Statistical analysis: Data will be assessed for normality using normality plots and the Kolmogorov-Smirnov test. Demographic, obstetric, and perioperative data will be presented as mean (SD) or median [interquartile range]. Between-group comparisons will be assessed using the unpaired t test and Mann-Whitney U test, where appropriate. Within-group before vs. after NSAID exposure changes will be assessed using the paired t test and Wilcoxon signed rank test, where appropriate. The percentage change from baseline for each PFA, TEG, and lab parameter will also be calculated.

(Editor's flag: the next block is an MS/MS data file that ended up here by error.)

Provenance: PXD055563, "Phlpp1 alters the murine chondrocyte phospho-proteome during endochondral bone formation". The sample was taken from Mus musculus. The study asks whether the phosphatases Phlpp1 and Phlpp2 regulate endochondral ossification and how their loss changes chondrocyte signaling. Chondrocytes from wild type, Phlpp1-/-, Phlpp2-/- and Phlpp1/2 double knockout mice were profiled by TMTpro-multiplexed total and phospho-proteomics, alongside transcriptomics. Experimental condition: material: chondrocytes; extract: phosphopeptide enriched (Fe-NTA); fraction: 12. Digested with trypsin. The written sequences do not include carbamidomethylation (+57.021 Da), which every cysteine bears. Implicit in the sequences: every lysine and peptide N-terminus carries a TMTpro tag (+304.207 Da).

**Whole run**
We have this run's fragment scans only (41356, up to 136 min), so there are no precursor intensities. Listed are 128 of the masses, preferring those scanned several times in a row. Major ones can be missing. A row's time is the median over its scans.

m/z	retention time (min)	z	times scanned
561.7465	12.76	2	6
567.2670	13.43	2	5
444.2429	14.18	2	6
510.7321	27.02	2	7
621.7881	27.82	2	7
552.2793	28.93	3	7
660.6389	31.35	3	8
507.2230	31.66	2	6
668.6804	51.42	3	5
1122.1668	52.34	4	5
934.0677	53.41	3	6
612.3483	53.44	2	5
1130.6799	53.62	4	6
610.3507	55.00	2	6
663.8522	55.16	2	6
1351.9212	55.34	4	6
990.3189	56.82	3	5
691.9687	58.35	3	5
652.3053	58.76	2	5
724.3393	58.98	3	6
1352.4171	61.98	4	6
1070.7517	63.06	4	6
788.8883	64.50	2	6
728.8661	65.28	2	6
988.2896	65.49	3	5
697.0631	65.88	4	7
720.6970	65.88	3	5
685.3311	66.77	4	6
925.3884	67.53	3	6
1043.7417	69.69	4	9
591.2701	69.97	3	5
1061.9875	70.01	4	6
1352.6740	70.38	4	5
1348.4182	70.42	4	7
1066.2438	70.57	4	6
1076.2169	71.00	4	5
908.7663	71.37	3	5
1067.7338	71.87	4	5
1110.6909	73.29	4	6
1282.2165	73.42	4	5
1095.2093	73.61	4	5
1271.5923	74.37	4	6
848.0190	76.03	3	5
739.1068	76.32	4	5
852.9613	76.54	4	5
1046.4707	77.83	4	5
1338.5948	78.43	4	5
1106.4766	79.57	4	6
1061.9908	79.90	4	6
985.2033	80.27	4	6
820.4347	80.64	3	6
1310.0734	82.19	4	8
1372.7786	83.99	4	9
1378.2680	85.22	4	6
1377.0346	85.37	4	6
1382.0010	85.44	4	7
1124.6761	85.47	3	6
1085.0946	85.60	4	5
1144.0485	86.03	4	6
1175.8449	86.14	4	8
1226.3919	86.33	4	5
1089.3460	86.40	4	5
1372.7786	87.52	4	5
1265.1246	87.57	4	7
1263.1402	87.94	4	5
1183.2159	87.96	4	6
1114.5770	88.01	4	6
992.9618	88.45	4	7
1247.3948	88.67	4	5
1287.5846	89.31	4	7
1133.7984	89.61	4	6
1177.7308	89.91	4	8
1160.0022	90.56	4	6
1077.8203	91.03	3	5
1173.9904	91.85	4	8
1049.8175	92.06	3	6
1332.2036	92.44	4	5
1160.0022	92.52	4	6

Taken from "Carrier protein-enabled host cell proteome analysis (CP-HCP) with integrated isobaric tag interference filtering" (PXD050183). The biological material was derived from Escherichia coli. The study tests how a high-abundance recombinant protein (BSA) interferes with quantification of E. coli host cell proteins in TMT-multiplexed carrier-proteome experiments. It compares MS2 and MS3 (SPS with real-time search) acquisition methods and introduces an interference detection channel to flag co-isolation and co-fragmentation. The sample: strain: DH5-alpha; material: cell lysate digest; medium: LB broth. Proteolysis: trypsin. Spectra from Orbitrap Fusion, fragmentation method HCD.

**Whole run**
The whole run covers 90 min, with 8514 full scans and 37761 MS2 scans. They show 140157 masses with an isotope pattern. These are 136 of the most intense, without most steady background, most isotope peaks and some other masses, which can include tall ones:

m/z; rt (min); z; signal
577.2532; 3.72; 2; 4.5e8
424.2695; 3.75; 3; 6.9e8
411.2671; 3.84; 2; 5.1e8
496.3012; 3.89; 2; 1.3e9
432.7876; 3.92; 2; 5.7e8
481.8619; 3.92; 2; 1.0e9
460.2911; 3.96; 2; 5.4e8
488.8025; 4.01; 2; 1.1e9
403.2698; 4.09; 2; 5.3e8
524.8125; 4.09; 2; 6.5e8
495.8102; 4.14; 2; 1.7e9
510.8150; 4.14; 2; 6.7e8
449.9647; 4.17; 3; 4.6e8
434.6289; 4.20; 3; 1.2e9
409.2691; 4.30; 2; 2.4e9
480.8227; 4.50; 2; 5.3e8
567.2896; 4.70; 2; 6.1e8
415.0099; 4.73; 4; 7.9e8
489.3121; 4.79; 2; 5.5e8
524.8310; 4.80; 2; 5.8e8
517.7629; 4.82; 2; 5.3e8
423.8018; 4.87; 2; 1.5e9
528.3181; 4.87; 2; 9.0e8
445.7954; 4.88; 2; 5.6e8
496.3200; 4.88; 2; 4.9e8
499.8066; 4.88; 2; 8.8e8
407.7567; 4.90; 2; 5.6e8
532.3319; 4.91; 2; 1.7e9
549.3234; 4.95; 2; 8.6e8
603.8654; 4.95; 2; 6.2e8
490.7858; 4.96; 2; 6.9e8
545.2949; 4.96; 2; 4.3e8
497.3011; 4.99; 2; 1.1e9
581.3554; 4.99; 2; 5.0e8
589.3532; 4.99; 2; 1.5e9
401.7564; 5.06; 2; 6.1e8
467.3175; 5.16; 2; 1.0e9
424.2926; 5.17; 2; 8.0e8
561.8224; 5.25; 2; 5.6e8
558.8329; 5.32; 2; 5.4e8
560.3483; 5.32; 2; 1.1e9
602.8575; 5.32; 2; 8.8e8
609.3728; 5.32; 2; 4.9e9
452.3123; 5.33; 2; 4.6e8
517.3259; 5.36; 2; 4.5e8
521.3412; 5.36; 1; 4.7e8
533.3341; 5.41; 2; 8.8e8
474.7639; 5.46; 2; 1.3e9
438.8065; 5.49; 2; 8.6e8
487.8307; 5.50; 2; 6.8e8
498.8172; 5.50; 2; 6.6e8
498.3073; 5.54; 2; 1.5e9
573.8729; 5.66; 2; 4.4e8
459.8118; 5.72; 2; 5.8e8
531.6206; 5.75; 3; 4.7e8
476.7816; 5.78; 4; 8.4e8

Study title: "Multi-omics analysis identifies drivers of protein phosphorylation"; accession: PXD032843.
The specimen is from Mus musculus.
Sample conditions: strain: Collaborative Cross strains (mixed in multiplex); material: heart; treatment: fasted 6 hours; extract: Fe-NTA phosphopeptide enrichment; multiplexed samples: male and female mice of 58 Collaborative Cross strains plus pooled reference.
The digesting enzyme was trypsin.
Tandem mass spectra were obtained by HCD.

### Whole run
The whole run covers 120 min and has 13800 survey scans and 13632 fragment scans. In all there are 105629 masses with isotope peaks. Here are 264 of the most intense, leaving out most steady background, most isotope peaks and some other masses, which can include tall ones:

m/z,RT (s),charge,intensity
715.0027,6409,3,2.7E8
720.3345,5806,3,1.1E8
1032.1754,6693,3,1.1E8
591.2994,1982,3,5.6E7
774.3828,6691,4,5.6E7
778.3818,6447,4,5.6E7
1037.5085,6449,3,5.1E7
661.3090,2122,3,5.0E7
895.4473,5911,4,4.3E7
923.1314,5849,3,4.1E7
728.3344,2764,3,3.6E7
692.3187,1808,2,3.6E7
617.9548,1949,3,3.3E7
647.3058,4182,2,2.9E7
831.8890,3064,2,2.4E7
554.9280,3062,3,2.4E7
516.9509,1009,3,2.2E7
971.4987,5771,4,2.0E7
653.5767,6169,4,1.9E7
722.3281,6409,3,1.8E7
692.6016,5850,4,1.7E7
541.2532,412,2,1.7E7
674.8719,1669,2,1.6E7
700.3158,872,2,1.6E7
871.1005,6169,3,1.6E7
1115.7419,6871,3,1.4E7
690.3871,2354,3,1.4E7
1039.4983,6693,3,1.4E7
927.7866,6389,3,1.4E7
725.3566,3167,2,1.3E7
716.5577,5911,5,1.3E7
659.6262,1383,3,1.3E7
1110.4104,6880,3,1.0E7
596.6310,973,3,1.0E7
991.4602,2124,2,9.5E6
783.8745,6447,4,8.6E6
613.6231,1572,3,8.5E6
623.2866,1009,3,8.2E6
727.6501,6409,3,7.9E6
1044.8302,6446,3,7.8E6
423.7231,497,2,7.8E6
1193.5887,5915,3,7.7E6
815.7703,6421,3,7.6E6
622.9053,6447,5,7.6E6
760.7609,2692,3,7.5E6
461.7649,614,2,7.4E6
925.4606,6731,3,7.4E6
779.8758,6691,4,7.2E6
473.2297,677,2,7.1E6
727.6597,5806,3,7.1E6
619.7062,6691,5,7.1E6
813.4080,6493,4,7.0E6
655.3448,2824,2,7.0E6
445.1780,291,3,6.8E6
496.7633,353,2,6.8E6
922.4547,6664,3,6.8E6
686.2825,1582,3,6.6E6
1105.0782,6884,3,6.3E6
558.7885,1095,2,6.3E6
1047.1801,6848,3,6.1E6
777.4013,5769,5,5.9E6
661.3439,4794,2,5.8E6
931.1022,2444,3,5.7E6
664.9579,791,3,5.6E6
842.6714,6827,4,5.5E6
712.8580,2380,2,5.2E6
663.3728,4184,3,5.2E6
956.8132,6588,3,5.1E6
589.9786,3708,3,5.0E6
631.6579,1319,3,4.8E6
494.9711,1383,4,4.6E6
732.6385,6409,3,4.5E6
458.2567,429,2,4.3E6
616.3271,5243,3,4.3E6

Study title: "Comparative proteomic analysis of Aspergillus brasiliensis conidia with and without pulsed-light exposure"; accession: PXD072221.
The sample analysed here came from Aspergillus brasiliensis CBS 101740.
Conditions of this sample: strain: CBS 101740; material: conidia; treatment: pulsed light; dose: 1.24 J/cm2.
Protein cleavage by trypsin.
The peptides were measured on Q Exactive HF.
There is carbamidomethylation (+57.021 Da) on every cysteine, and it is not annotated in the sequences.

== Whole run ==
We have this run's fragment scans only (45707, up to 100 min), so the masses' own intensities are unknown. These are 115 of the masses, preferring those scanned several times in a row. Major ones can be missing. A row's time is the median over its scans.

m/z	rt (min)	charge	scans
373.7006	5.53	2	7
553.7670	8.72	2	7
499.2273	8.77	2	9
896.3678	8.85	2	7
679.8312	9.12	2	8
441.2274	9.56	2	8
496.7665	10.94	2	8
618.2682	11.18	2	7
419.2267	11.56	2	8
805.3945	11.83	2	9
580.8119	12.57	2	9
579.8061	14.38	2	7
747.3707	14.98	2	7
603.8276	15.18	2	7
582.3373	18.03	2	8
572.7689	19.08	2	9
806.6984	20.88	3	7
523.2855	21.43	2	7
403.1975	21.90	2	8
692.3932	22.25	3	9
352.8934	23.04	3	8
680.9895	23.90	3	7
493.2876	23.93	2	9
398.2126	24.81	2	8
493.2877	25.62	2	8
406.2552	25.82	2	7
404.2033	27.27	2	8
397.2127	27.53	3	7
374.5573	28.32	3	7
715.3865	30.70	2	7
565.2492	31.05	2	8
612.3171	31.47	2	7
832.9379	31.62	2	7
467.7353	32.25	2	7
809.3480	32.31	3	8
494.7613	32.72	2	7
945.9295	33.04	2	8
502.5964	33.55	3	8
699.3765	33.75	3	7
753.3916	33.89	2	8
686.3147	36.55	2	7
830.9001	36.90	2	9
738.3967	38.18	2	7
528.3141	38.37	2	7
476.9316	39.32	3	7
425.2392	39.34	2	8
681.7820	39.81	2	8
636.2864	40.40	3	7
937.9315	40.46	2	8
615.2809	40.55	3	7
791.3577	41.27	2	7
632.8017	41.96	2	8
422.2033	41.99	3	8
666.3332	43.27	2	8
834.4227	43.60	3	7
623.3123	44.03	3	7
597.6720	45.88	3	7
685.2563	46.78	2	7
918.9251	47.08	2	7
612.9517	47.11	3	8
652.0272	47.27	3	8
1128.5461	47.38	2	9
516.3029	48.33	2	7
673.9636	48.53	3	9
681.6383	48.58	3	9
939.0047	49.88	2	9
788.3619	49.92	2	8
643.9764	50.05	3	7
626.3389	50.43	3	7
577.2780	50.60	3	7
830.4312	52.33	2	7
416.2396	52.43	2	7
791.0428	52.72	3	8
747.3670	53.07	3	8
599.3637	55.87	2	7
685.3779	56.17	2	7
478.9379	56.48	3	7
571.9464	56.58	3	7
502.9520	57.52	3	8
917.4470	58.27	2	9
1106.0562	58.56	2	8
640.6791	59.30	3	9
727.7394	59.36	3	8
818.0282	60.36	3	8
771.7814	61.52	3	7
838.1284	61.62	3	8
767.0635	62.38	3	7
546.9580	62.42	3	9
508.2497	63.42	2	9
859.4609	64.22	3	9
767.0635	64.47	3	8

Sample size justification: There is limited data on the affect of ketorolac on quantitative coagulation studies, particularly in the obstetric population. Based on available data from a prior study examining platelet inhibition of non-opioid analgesics, a PFA closure time ≥173 seconds can be used to classify platelet inhibition. Using the aforementioned data on epinephrine-induced PFA closure time, the investigators estimate that, before and after ketorolac exposure, 25% and 70% patients respectively would exhibit prolonged PFA closure times. With an alpha error of 0.05 and a beta error of 0.8, the investigators estimated that a sample size of 18 patients per group would provide 80% power. Additional studies have examined the affect of ketorolac on platelet aggregometry. Platelet aggregometry to collagen was diminished in the ketorolac group from preoperative to poststudy drug data points (90.8% +/- 7.6% to 60.5% +/- 32.5%; P < 0.01). With an alpha error of 0.05 and a beta error of 0.8, the investigators estimated that a sample size of 19 patients per group would provide 80% power.